A 2017 United Nations report predicts that Nigeria will be the third most populous nation in the world after China and India in 2050. Sola Abe, 26, a Commonwealth Correspondent from Lagos in Nigeria, talked to women about family planning.
Unfortunately, Nigeria does not have the capacity to cater for its growing population, and this has led to high rate of poverty, unemployment, environmental pollution, and depletion of resources, among others.
In recent years, there has been increased awareness about family planning as a major means of checking population growth in the country. But many Nigerian women still do not subscribe to it.
Family planning is the process that allows parents or couples to determine the number of children they want and when they want them by the spacing of pregnancies, which is achieved through the use of contraceptive methods.
“There is nothing anybody can tell me about family planning that will make me do it,” Patience Onyinke, a mother of four, said, shaking her head in disapproval.
Onyinke is a petty trader who lives in a one-room apartment, with a curtain dividing it into two – one space for ‘bedroom’ and the other for sitting.
She narrated the story of her sister-in-law who did family planning and almost bled to death. Onyinke, who was warned by her sister-in-law never to do family planning because “anything can happen,” said she had been using the calendar method her pastor taught her.
She said even though she was very scared that she could mistakenly get pregnant, it was safer than injecting something into her body.
“Everything is in God’s hands. Mistakes can happen but I prefer it. The only reason I’m scared of getting pregnant now is because I’m not happy with our standard of living,” she said.
The story of Onyinke portrays the views of the average Nigerian woman, whose knowledge about family planning revolves around what she has been told by family and friends.
“My sister-in-law was tested at the hospital before a method was prescribed to her but she almost died due to bleeding,” Onyinke said.
The women interested in family planning are not sure they would get the perfect method at the first trial because they have heard stories of family and friends who experienced some complications with contraceptives.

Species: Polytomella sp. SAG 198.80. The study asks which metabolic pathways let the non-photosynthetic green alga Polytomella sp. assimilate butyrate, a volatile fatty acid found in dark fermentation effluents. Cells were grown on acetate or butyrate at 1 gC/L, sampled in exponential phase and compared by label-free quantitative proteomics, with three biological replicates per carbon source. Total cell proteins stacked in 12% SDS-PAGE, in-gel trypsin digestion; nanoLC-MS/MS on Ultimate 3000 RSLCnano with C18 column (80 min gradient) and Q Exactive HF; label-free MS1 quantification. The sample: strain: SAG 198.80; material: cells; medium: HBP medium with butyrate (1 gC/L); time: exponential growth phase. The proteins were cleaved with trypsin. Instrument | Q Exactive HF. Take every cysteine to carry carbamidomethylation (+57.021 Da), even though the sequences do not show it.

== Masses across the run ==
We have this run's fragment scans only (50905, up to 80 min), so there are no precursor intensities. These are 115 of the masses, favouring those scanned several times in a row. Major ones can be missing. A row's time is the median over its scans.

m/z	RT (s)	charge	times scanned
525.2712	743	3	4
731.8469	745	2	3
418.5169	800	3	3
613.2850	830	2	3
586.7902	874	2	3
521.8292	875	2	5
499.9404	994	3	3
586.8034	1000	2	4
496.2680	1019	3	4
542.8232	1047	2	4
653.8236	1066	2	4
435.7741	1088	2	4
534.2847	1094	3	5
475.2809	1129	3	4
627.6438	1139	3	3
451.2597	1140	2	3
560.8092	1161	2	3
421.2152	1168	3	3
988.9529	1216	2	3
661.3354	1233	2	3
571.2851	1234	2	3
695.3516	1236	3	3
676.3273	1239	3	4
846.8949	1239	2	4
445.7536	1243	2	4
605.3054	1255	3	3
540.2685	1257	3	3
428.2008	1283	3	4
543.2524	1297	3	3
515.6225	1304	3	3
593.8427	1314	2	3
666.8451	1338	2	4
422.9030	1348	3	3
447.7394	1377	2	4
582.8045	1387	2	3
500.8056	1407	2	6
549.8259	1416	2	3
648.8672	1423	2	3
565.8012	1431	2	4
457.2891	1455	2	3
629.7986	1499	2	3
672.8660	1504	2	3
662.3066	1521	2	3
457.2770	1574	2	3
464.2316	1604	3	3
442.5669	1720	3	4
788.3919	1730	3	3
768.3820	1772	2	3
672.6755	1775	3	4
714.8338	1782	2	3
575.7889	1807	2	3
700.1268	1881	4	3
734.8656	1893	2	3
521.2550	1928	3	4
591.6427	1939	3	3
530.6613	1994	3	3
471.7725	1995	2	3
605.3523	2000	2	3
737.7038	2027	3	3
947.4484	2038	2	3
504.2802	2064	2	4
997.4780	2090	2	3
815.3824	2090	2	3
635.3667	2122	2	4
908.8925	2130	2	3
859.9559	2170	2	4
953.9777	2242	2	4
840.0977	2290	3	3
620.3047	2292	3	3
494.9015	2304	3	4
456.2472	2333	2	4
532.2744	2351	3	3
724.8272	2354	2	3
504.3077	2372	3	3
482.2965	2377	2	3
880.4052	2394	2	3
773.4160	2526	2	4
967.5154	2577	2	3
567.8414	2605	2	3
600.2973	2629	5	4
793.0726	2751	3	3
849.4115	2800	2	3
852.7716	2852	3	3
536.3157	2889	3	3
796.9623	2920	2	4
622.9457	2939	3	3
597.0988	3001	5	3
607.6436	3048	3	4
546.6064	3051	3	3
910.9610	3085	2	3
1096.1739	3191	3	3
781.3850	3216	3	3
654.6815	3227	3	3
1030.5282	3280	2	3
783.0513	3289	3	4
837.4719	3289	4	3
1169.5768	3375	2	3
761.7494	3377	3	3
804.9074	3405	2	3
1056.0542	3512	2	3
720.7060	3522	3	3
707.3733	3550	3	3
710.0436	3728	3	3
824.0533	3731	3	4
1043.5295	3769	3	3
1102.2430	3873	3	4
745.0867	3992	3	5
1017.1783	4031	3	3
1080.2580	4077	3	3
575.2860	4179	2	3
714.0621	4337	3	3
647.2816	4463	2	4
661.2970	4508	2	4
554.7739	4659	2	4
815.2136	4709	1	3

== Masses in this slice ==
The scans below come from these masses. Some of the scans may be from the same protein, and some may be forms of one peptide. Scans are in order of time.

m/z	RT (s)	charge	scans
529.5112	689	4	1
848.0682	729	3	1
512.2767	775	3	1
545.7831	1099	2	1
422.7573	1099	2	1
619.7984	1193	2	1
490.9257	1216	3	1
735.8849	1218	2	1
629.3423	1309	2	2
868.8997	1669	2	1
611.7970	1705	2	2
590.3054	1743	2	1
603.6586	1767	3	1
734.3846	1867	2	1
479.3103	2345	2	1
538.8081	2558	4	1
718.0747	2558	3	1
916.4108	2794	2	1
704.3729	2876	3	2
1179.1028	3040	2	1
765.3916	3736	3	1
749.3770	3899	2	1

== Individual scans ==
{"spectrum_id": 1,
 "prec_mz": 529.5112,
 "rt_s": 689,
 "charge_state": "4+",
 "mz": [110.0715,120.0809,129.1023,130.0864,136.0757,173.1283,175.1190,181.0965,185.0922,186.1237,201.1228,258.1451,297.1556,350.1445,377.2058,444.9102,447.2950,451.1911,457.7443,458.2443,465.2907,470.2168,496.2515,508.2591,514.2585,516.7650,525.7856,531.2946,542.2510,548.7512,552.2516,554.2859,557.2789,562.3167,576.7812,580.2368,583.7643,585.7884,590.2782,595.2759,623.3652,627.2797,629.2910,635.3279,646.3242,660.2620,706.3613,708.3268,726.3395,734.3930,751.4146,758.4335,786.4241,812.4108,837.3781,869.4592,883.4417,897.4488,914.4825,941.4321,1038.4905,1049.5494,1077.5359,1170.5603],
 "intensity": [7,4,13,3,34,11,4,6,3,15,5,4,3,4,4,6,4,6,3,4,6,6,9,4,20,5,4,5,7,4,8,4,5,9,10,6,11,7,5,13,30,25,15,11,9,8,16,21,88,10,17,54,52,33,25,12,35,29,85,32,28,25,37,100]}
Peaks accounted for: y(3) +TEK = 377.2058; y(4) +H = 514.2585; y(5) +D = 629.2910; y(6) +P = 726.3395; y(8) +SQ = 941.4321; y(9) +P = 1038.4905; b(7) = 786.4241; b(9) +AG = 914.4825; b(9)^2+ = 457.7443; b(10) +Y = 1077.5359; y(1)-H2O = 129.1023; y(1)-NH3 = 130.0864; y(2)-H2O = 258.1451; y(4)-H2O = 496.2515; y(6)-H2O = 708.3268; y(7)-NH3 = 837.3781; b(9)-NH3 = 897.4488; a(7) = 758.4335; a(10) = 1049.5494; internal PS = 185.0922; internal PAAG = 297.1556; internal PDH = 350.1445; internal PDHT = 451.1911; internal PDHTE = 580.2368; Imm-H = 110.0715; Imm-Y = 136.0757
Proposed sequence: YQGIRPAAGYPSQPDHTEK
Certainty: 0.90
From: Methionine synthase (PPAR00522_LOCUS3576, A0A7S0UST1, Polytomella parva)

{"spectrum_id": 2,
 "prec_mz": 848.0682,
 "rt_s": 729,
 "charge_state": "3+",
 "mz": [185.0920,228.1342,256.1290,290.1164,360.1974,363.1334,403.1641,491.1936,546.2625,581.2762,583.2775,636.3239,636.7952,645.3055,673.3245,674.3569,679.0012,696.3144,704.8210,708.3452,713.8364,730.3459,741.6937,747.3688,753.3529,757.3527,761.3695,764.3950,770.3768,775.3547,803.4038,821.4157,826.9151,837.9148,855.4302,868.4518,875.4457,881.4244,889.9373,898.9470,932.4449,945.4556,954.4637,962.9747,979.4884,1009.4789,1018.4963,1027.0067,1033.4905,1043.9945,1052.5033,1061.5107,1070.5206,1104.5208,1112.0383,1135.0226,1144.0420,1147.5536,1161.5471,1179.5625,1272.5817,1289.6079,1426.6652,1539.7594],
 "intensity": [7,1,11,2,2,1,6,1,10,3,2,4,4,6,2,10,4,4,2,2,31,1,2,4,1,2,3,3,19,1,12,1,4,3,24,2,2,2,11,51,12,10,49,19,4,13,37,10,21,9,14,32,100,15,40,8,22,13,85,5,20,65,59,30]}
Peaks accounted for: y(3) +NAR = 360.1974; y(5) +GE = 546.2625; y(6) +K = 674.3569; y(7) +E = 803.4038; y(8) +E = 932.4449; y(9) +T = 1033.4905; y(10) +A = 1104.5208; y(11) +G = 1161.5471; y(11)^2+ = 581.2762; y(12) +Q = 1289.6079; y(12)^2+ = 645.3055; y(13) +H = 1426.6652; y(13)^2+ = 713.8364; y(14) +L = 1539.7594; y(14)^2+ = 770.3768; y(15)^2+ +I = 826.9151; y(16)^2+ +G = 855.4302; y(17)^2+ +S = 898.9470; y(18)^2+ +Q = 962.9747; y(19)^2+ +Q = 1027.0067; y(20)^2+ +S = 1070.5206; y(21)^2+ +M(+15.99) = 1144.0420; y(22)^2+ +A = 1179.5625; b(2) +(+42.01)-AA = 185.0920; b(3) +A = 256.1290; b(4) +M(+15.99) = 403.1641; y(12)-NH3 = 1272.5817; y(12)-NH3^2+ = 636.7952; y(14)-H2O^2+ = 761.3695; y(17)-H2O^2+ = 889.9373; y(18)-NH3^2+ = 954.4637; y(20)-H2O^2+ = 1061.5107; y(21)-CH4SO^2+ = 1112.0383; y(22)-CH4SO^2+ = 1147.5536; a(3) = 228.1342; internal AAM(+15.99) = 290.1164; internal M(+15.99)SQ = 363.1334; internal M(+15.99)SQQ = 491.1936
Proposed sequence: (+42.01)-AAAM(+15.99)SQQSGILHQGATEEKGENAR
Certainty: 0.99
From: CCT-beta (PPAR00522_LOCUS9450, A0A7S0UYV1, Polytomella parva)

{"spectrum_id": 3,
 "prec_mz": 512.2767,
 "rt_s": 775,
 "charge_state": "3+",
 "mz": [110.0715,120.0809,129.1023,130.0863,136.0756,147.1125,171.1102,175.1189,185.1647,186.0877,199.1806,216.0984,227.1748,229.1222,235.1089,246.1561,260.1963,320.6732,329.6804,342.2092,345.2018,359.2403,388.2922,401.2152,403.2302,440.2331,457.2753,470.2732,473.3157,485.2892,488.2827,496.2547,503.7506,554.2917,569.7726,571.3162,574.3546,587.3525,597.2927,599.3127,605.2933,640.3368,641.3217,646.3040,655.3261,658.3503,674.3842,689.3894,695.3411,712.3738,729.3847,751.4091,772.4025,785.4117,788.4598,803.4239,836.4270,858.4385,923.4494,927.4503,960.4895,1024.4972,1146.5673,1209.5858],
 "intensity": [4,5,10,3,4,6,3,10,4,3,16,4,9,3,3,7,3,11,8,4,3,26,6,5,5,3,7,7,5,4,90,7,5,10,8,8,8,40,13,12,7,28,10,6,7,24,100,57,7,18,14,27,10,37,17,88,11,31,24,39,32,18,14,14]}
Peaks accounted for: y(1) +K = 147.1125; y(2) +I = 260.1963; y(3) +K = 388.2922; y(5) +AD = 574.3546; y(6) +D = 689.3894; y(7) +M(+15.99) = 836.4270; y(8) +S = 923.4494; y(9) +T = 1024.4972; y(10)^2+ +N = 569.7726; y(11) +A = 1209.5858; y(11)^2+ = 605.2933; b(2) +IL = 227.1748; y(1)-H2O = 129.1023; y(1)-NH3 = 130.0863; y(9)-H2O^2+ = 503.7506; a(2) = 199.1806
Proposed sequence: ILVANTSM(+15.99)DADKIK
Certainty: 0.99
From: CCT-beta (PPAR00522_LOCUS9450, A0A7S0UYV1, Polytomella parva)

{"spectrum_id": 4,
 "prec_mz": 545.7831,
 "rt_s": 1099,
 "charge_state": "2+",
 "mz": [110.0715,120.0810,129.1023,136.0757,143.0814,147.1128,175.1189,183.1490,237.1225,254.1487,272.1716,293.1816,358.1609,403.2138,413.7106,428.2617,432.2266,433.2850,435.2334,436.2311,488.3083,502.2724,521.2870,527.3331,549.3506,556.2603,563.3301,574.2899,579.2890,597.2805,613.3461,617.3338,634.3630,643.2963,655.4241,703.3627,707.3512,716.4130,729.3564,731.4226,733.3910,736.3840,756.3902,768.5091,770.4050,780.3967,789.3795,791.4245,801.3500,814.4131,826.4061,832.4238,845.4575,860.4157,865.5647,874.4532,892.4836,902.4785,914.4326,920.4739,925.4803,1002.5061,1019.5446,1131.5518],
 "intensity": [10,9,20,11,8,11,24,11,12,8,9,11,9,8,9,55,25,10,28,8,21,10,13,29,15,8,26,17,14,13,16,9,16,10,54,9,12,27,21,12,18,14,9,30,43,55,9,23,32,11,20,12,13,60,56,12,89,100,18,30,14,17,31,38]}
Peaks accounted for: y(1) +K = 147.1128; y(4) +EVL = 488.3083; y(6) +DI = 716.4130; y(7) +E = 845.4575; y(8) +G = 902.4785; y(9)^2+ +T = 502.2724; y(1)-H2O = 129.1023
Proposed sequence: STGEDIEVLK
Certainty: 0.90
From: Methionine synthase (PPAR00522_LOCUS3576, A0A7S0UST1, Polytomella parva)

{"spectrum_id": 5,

The World Health Organisation says that family planning helps women to take charge of their lives; prevents pregnancy-related health risks; reduces infant mortality, and prevents HIV/AIDS.
By delaying or spacing children, it also helps women pursue additional education and participate in public life and reduces adolescent pregnancies, among other things.
A 2015 United Nations report on worldwide contraceptive trends states that contraceptive use is 40 per cent lower in the least developed countries.
According to WHO, one of the reasons women who want to avoid pregnancy are not using modern contraceptive method is the fear or experience of side effects.
But Omolara Aluko, a family planning and contraception educator, explained that not all women experience side effects, depending on the body type.
According to her, the period where a woman usually complains about a side effect is when the body is adjusting itself to the introduction of the contraception.
Noting that one of the side effects of modern contraception is headache, she said headache could be stopped by taking some pain relief medicine.
Another side effect, according to Aluko, is menstrual change, which is manageable. Where the flow is heavy, a doctor should be consulted. She described heavy bleeding as a situation where one pad gets filled in an hour or two.
For women complaining about not seeing their periods, Aluko said some hormonal contraceptions inhibit ovulation.
Aluko advised women who complain of a weight gain of more than 3kg to check their lifestyle and diet.
She advised that a woman should see a doctor before adopting a family planning method, and not simply take on a method because a friend or a family member did the same. According to her, a doctor will help advise which method would be suitable for a woman, and demand a pregnancy test before starting contraceptives.
On the misconceptions Aluko clears up for women is that family planning does not cause infertility, contrary to the belief in some quarters.
“It is when the contraceptive is still in the system that it prevents pregnancy but when it is removed, a woman can get pregnant again,” Aluko said. “Family planning does not encourage promiscuity as it is believed by some men,” she added.
She also noted that it does not travel to other parts of the body, neither does it make a baby have defects.
About me: I work with Woman.ng, an online magazine for Nigerian women. My vision is to create media content that will inspire, educate and renew the mind of people. I am passionate about advocating for and empowering abused women.
I hope to be known as a woman that stands against gender based violence. I love to look good, have fun and make new friends. Above all, I love God and pray to become all he wants me to be.
Opinions expressed in this article are those of the author and do not necessarily represent the views of the Commonwealth Youth Programme. Articles are published in a spirit of dialogue, respect and understanding. If you disagree, why not submit a response?
To learn more about becoming a Commonwealth Correspondent please visit: http://www.yourcommonwealth.org/submit-articles/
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